Congressman Defends Student Art Contest Winner from Calls for Censorship

January 5, 2017
By

David Pulphus paintingA Missouri Congressman is staunchly defending a police-brutality-themed painting by a high school student from his district, despite a Fox News commentator’s call for it to be removed from a corridor of the Congressional office building where it has hung since winning an art competition last spring. Rep. William Lacy Clay of St. Louis says “the young artist chose his own subject and the painting will not be removed.”

The untitled painting by 18-year-old David Pulphus, a recent high school graduate, depicts a protest march foregrounded by a police officer aiming his weapon at an unarmed subject. Two officers in the painting are depicted as boars. The painting was chosen along with seven others from Missouri to hang for one year in an underground tunnel connecting the Longworth House Office Building to other parts of the U.S. Capitol complex.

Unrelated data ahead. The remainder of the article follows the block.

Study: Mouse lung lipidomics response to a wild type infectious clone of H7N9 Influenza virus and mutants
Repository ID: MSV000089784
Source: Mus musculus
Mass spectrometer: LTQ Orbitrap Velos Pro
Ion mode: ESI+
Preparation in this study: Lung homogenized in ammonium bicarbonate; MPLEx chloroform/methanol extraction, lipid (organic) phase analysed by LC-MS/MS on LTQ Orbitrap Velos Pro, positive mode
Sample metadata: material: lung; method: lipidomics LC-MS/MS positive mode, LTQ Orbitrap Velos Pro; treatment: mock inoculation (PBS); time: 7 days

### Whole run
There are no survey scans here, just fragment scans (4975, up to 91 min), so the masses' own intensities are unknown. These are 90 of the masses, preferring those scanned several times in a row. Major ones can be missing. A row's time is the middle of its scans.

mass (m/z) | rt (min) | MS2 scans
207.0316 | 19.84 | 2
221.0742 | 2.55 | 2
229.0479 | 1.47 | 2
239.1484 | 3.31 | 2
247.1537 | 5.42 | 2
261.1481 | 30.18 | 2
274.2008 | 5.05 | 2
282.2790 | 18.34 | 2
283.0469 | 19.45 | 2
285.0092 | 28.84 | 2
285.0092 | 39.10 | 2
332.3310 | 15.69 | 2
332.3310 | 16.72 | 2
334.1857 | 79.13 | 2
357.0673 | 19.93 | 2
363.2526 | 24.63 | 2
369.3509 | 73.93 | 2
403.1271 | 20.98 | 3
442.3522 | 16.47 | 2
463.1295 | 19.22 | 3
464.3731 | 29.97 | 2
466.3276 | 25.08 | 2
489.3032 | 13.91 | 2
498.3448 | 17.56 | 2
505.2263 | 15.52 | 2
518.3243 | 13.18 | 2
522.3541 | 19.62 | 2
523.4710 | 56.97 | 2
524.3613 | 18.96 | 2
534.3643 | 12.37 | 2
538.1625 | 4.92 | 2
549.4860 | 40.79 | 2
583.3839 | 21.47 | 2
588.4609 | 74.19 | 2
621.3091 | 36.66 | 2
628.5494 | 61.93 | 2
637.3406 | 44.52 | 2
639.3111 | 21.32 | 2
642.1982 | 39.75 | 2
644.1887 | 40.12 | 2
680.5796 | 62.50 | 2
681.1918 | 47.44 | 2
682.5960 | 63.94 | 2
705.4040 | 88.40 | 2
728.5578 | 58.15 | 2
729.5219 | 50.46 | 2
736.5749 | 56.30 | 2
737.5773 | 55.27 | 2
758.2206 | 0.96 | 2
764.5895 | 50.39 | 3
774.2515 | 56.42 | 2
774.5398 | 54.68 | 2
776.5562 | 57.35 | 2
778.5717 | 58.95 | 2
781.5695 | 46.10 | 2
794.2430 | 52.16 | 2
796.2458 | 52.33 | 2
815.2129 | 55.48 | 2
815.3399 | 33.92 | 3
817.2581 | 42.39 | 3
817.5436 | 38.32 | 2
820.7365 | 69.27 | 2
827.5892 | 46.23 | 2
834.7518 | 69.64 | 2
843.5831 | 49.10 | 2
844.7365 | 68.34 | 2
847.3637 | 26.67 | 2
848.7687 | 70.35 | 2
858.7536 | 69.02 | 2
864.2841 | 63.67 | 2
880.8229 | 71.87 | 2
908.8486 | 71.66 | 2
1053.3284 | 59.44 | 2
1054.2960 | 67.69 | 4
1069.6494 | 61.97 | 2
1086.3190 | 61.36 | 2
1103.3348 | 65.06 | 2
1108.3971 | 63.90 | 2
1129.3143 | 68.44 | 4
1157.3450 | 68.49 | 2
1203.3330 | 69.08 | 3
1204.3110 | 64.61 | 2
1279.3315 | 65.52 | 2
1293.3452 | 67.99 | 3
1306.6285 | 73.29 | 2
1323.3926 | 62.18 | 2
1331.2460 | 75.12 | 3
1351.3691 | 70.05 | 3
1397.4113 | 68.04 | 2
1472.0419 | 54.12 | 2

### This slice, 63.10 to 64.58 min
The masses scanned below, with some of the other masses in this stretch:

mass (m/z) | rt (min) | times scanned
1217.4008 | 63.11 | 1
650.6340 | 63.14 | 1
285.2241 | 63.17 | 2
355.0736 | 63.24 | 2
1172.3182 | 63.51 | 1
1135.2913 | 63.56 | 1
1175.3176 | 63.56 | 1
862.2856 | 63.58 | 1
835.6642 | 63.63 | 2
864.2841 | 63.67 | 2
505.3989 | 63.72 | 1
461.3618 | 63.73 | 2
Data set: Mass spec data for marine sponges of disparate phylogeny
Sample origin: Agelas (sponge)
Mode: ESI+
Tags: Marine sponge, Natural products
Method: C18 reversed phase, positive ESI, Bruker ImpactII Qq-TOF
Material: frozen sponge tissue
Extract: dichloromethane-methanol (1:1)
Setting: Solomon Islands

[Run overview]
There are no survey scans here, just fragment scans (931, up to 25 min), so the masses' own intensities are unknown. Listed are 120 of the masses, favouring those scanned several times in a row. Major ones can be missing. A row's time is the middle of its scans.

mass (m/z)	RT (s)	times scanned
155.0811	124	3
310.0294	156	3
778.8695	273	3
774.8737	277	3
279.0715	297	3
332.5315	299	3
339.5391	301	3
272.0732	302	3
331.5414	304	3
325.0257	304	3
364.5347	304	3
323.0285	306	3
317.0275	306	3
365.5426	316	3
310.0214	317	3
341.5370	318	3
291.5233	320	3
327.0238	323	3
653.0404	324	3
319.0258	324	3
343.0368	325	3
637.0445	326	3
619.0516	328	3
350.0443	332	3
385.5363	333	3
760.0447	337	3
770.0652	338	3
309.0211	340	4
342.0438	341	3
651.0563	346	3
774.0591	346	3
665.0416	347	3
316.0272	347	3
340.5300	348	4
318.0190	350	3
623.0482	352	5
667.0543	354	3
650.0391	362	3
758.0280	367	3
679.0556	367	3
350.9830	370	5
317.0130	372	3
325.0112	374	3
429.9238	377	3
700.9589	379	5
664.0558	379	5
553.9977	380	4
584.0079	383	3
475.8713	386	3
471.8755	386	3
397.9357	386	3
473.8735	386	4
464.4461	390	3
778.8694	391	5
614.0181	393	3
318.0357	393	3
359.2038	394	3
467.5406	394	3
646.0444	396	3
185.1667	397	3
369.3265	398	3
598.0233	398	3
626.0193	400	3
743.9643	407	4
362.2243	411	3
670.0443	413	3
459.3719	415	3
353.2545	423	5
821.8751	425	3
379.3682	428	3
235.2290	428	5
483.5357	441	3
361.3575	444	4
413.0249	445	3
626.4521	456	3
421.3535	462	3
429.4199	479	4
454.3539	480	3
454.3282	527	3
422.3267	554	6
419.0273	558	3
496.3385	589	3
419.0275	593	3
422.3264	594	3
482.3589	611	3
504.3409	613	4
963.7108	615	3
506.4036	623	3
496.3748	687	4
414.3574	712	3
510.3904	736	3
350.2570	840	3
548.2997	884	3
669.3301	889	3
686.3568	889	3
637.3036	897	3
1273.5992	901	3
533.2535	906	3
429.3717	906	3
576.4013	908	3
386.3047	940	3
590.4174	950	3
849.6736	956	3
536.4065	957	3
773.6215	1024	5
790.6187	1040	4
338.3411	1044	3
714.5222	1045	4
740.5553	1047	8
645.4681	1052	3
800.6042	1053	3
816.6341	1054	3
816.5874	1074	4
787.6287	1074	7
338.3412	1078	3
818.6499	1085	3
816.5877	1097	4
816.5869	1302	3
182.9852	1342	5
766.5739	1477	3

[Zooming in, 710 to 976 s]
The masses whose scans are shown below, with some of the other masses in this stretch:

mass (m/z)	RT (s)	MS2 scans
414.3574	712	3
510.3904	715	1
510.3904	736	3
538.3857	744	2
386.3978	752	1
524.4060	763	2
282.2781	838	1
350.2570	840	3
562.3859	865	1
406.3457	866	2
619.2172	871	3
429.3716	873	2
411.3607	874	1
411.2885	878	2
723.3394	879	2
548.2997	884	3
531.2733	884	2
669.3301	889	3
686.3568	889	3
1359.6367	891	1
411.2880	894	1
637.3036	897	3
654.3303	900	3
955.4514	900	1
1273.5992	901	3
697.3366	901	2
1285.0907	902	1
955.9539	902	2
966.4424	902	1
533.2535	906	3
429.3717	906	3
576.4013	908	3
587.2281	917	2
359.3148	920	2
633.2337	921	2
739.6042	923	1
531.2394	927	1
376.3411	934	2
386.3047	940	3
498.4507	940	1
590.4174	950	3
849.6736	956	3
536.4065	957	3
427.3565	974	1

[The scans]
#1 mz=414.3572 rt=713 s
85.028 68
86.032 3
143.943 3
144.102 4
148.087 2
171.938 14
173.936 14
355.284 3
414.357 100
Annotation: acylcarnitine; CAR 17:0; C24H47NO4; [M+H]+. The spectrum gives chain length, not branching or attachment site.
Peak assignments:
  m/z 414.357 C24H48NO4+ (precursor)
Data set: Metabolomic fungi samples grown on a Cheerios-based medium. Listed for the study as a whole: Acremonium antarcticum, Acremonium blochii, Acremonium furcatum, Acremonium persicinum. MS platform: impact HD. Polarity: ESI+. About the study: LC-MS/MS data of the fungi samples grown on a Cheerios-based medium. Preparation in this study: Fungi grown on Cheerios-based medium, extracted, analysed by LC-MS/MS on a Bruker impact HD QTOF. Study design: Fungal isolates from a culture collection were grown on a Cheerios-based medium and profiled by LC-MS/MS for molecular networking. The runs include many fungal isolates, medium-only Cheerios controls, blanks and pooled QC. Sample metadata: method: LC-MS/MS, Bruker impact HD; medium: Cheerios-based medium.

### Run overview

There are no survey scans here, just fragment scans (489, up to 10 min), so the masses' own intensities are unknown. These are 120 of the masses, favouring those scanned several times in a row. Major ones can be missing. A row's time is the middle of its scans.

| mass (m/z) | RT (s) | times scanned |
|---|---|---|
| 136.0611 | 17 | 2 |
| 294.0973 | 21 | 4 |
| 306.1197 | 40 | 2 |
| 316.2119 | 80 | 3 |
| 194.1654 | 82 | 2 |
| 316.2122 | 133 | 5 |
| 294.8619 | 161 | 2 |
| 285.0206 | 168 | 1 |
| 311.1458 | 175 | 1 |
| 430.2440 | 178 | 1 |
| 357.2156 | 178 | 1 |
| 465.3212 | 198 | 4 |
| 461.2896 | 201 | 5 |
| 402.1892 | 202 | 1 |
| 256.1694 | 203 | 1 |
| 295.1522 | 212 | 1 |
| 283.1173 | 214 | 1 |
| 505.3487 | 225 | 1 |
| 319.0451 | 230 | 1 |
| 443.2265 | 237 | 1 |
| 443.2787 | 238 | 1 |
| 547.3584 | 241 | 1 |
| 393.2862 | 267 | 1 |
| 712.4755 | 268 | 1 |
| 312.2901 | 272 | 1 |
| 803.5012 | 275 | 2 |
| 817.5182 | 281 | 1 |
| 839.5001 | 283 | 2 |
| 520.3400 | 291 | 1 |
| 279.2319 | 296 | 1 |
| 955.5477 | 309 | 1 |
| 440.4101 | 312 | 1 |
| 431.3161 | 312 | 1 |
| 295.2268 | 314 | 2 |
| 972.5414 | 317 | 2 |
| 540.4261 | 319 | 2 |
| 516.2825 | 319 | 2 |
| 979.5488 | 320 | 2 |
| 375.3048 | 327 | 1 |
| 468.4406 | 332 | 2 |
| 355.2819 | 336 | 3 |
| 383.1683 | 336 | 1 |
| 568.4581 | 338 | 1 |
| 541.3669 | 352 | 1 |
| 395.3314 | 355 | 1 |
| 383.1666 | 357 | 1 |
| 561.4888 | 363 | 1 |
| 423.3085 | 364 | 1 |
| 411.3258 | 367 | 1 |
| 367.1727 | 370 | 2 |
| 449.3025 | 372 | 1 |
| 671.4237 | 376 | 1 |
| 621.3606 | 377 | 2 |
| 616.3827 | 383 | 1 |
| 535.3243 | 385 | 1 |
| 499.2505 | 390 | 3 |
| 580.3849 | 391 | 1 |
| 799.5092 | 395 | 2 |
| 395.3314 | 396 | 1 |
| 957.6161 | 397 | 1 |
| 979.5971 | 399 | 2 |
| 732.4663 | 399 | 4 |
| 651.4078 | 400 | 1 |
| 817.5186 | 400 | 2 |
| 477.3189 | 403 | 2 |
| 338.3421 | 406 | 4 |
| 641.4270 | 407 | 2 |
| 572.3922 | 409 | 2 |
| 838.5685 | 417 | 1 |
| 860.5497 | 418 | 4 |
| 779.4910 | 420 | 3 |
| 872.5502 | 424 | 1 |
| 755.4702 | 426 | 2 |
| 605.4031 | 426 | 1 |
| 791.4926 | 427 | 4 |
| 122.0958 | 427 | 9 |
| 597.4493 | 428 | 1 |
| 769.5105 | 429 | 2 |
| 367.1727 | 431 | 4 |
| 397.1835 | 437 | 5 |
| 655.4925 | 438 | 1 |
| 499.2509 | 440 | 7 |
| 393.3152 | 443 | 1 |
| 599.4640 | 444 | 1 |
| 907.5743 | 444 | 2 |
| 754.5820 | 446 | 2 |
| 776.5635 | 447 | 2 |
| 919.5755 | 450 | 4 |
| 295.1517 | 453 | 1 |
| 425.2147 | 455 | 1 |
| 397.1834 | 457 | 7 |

Although Pulphus’ work has hung in the corridor since June, it raised no outside notice until last Friday when Fox News’ Eric Bolling urged viewers to call Clay or their own Congressional representatives to demand that the painting be taken down. St. Louis County Police Association president Joe Patterson agreed, telling the St. Louis Post-Dispatch that his organization is “not about censorship, but good art and good taste are sometimes not the same thing.”

Rep. Clay responded with a statement making clear that he did not personally select the painting as the winner of the competition, but he firmly supports Pulphus’ right to express himself. This week Clay discussed the painting with fellow Rep. Dave Reichert, a former sheriff’s deputy from Washington state. The two Congressmen reportedly “agreed to disagree” about the painting, which Reichert says represents a trend in “promoting offensive and inaccurate caricatures of the very people who do the most to protect our families.”

Clay, on the other hand, recognizes that suppressing Pulphus’ artwork in the actual halls of Congress would be highly ironic:

This is this young man’s collective experience, and what he has dealt with on a daily basis in his community, and so he expressed that on canvas. Yes, some people find it offensive. I don’t find it offensive. I find it to be an expression of what one of my constituents is feeling about what he has experienced.

In a week during which Congressional representatives took an oath to “support and defend the Constitution of the United States,” thanks to Rep. Clay for staying true to his words!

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Contributing Editor Maren Williams is a reference librarian who enjoys free speech and rescue dogs.